Wednesday, March 19, 2008

Tortilla Soup

Everyone should know how to make tortilla soup. (I realized this just as I was finishing the last of it off, which is why the soup bowl is nearly empty.) I mean tortilla soup that is fairly quick to throw together, has a rich broth with a good depth of flavor, and uses ingredients readily available in your kitchen. The first time I followed a recipe for tortilla soup (by Rick Bayless), it felt complicated and tedious. Yesterday, following a different recipe by the same chef, I went from barely deciding what to make to serving dinner in under an hour. That's pretty good for me. Next time, it should be a little faster...closer to 40 minutes.

"What is tortilla soup?" you may ask. Lucky for me, that answer was given several years ago. Mark and I stopped in a Boston Market (oh, back in the day, when they were all over the place) to grab some dinner. Our order was slightly delayed by a frustrated customer who had ordered the tortilla soup. Usually, it came with a small cup of chopped green onions on the side, as well as another cup or bag of tortilla strips. She had returned from her table to complain of the lack of green onions for her soup. "By definition," we distinctly recall her saying, "tortilla soup has green onions." Perhaps the confident tone of voice she used helped to solidify this knowledge in our young minds, but we have never forgotten this culinary lesson.

That is not really all there is to tortilla soup (and many would argue that green onions have nothing to do with it). The soup base has a little chile kick, a little tomato, and chicken broth. Typically, chicken is added once the soup is done along with other toppings, most notably tortilla chips.

I did a small experiment. Yesterday, in making dinner, I made my own tortilla strips chips by chopping up some tortillas, frying them in oil, salting them, and adding them to my bowl of soup. They were delicious. Today, eating the leftovers, I broke some purchased tortilla chips in pieces and placed them in my soup. I liked them even better. So now I know.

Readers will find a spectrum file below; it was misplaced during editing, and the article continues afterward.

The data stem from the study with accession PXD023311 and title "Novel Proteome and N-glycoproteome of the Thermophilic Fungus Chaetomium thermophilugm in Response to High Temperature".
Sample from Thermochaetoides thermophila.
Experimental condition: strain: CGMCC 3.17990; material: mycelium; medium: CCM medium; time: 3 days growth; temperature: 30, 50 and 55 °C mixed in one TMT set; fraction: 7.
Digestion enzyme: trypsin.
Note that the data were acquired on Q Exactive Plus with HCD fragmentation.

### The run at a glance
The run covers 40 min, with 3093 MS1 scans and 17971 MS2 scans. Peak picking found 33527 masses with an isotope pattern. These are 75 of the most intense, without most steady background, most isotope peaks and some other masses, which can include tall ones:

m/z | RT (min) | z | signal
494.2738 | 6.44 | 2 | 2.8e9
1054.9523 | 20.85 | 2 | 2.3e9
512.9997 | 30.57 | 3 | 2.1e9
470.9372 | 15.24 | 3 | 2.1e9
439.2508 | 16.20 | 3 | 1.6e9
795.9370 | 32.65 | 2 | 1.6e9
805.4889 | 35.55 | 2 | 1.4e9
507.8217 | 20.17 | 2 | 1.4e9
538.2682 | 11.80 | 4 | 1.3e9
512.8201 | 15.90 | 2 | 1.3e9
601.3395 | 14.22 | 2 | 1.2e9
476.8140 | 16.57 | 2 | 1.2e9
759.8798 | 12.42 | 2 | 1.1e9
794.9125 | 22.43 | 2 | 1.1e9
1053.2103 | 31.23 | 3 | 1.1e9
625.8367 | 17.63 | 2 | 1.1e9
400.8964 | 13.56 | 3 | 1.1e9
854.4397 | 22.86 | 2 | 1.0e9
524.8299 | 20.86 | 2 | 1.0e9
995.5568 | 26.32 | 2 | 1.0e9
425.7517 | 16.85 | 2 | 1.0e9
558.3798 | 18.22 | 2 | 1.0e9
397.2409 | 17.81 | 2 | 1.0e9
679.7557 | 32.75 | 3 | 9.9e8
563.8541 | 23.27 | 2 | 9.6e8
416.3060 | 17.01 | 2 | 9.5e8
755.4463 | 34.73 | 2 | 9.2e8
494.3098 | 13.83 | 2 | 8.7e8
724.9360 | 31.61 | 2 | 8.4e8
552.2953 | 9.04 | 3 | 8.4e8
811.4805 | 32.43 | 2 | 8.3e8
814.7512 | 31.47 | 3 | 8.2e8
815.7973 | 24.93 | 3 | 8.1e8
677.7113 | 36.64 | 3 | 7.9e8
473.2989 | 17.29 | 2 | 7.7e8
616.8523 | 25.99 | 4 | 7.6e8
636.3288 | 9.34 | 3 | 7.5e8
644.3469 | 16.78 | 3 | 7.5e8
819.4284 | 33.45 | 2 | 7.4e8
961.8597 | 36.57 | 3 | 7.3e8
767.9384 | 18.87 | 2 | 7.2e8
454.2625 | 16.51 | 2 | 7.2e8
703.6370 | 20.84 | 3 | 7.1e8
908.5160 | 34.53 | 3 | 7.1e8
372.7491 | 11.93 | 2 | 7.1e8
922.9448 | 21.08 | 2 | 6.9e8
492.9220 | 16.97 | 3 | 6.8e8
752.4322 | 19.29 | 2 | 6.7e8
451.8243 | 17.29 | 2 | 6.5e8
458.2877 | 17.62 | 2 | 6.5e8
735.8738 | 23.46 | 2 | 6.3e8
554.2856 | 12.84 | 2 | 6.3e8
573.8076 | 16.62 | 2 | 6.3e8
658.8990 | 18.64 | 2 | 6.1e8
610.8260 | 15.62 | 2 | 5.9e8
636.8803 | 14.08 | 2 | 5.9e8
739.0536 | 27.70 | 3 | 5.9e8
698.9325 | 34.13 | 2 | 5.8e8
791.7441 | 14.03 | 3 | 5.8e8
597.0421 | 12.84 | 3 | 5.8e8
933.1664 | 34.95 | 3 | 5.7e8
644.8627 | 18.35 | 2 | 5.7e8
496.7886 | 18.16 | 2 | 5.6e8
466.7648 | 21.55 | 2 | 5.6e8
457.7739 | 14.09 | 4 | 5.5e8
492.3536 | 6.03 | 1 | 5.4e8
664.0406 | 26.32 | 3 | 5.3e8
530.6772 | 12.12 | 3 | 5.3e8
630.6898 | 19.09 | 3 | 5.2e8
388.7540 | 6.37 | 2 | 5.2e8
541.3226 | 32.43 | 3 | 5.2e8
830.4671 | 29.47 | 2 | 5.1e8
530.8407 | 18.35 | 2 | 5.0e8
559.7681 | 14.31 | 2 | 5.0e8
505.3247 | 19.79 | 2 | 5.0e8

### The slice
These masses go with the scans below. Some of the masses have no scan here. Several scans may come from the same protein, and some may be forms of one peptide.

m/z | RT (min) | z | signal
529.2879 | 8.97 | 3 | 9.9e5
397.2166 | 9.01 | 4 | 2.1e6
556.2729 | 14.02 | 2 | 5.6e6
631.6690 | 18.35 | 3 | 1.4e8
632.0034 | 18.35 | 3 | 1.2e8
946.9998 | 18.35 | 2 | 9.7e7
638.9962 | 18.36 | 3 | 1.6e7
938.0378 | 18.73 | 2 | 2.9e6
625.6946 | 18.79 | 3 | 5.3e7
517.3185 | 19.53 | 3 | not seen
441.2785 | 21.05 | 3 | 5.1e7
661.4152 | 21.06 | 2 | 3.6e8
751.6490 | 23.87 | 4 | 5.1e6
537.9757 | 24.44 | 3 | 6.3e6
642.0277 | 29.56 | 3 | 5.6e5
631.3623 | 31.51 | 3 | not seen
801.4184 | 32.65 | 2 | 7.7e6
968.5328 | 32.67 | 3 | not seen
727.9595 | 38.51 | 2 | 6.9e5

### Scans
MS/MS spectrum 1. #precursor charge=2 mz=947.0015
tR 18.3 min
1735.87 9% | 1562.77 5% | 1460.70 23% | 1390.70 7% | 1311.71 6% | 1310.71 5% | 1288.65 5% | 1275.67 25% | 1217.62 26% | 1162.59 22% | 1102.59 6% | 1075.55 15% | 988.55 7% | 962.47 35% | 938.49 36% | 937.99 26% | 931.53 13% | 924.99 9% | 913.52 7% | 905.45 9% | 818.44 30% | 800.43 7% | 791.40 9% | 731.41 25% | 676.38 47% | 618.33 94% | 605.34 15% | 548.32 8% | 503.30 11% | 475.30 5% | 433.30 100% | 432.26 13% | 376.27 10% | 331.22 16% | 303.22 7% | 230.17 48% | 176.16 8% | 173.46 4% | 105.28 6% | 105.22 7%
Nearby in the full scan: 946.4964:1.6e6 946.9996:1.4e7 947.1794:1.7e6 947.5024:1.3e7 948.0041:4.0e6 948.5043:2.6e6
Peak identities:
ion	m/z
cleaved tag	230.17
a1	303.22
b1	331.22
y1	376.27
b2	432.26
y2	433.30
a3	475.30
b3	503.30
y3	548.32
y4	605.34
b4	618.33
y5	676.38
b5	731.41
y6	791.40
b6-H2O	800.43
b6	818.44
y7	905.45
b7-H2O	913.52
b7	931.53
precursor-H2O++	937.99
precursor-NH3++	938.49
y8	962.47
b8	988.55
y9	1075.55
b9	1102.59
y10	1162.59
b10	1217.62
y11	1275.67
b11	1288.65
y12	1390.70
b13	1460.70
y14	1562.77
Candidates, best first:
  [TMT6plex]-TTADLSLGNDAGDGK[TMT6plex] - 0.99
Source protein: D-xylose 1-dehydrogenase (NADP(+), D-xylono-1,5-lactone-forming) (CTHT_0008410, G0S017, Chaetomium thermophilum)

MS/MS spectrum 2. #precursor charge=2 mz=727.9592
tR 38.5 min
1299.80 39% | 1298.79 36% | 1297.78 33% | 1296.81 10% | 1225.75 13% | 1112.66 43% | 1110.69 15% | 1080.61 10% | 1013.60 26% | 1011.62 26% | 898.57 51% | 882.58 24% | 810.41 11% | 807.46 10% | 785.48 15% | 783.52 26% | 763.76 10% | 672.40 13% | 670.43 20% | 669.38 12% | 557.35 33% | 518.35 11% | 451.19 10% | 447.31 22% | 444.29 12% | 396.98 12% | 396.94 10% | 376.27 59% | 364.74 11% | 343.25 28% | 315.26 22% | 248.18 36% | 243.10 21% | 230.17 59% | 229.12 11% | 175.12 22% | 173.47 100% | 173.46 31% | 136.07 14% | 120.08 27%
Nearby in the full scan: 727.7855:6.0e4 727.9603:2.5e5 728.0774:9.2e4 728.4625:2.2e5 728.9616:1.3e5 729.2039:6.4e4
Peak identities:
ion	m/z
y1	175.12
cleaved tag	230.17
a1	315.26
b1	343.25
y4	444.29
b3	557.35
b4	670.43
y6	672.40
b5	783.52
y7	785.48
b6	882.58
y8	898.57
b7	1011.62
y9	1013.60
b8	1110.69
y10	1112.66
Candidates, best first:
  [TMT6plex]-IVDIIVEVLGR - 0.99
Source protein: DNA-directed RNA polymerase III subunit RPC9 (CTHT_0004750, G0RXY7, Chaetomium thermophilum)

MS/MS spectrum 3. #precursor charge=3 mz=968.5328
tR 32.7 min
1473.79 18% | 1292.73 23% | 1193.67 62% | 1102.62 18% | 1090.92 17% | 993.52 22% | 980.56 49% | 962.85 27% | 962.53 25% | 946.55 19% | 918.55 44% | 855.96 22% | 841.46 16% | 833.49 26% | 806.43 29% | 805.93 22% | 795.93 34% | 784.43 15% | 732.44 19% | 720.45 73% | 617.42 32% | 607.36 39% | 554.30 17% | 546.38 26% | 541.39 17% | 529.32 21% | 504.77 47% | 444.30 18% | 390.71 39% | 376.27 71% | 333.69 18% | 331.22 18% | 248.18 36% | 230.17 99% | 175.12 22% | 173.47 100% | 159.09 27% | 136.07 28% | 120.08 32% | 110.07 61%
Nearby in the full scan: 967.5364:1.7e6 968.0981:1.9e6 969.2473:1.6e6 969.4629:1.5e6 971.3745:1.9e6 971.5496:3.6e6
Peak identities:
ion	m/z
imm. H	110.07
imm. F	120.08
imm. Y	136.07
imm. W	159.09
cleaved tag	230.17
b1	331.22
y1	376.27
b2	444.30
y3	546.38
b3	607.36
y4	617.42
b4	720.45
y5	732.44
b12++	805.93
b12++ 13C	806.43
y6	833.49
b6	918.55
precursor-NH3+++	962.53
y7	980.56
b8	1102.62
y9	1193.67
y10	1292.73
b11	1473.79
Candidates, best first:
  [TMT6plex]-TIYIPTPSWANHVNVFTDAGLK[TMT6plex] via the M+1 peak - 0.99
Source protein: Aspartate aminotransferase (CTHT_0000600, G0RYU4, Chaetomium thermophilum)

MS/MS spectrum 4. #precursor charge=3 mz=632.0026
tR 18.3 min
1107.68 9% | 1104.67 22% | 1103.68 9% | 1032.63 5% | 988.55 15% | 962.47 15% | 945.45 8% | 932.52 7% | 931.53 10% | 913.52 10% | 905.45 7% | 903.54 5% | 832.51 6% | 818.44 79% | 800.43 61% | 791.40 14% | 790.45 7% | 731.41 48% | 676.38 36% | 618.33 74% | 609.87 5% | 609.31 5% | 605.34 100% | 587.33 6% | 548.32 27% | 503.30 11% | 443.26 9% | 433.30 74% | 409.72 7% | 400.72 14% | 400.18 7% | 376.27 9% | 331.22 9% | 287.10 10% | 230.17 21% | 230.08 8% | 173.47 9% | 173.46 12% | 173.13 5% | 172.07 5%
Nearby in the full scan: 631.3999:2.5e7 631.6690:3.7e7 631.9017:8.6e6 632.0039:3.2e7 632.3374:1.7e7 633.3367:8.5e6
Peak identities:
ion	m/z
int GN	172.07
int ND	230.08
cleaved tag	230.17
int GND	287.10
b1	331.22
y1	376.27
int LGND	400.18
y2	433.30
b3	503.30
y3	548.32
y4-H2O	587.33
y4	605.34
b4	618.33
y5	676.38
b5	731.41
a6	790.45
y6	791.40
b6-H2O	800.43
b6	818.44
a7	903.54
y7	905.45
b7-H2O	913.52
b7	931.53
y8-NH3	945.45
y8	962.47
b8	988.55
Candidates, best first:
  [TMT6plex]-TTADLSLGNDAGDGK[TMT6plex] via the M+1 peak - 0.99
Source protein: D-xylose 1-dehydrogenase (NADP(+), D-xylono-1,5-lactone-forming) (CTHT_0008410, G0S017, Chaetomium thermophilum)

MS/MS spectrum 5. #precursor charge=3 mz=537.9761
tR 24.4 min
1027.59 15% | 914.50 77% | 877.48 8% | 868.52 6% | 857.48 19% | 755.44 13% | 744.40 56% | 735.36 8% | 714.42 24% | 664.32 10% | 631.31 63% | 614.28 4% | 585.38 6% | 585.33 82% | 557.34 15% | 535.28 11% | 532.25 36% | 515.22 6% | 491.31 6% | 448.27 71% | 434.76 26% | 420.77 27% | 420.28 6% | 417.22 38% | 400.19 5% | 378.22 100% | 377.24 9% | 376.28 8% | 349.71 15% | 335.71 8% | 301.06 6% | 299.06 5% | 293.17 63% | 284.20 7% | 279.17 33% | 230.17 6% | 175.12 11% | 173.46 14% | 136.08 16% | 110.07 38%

The recipe I used called for adding a melting cheese, like Monterey Jack, to the soup as well. I think my kids really liked that part, but it made the soup a bit sloppy for me, so I'd recommend one of three things: a dollop of sour cream, a bit of feta or queso fresco, or leave it out. It's also topped with avocado, which adds plenty of creaminess to the soup, so the cheese is unnecessary. Also, the recipe did not call for topping the soup with green onions, but I added them anyhow, for old time's sake. They were good.

Here's the recipe, adapted from Mexican Everyday by Rick Bayless.


Tortilla Soup

olive oil
1 medium onion, chopped
4 cloves garlic, chopped
1 or 2 dried chiles: guajillo, pasilla, ancho are good (use 2 if it's a milder chile)
1-14.5 oz. can chopped tomatoes
6 c. chicken broth
1 to 1 1/2 lbs. chicken breast, chopped into small bite-size
Kosher salt
1 t. dried oregano, preferably Mexican (inexpensive; usually found in packets with other Mexican ingredients in grocery store)
1 large, firm-ripe avocado, chopped into 1/2" cubes
3-4 green onions, chopped
1/4 bunch cilantro, chopped
lime, halved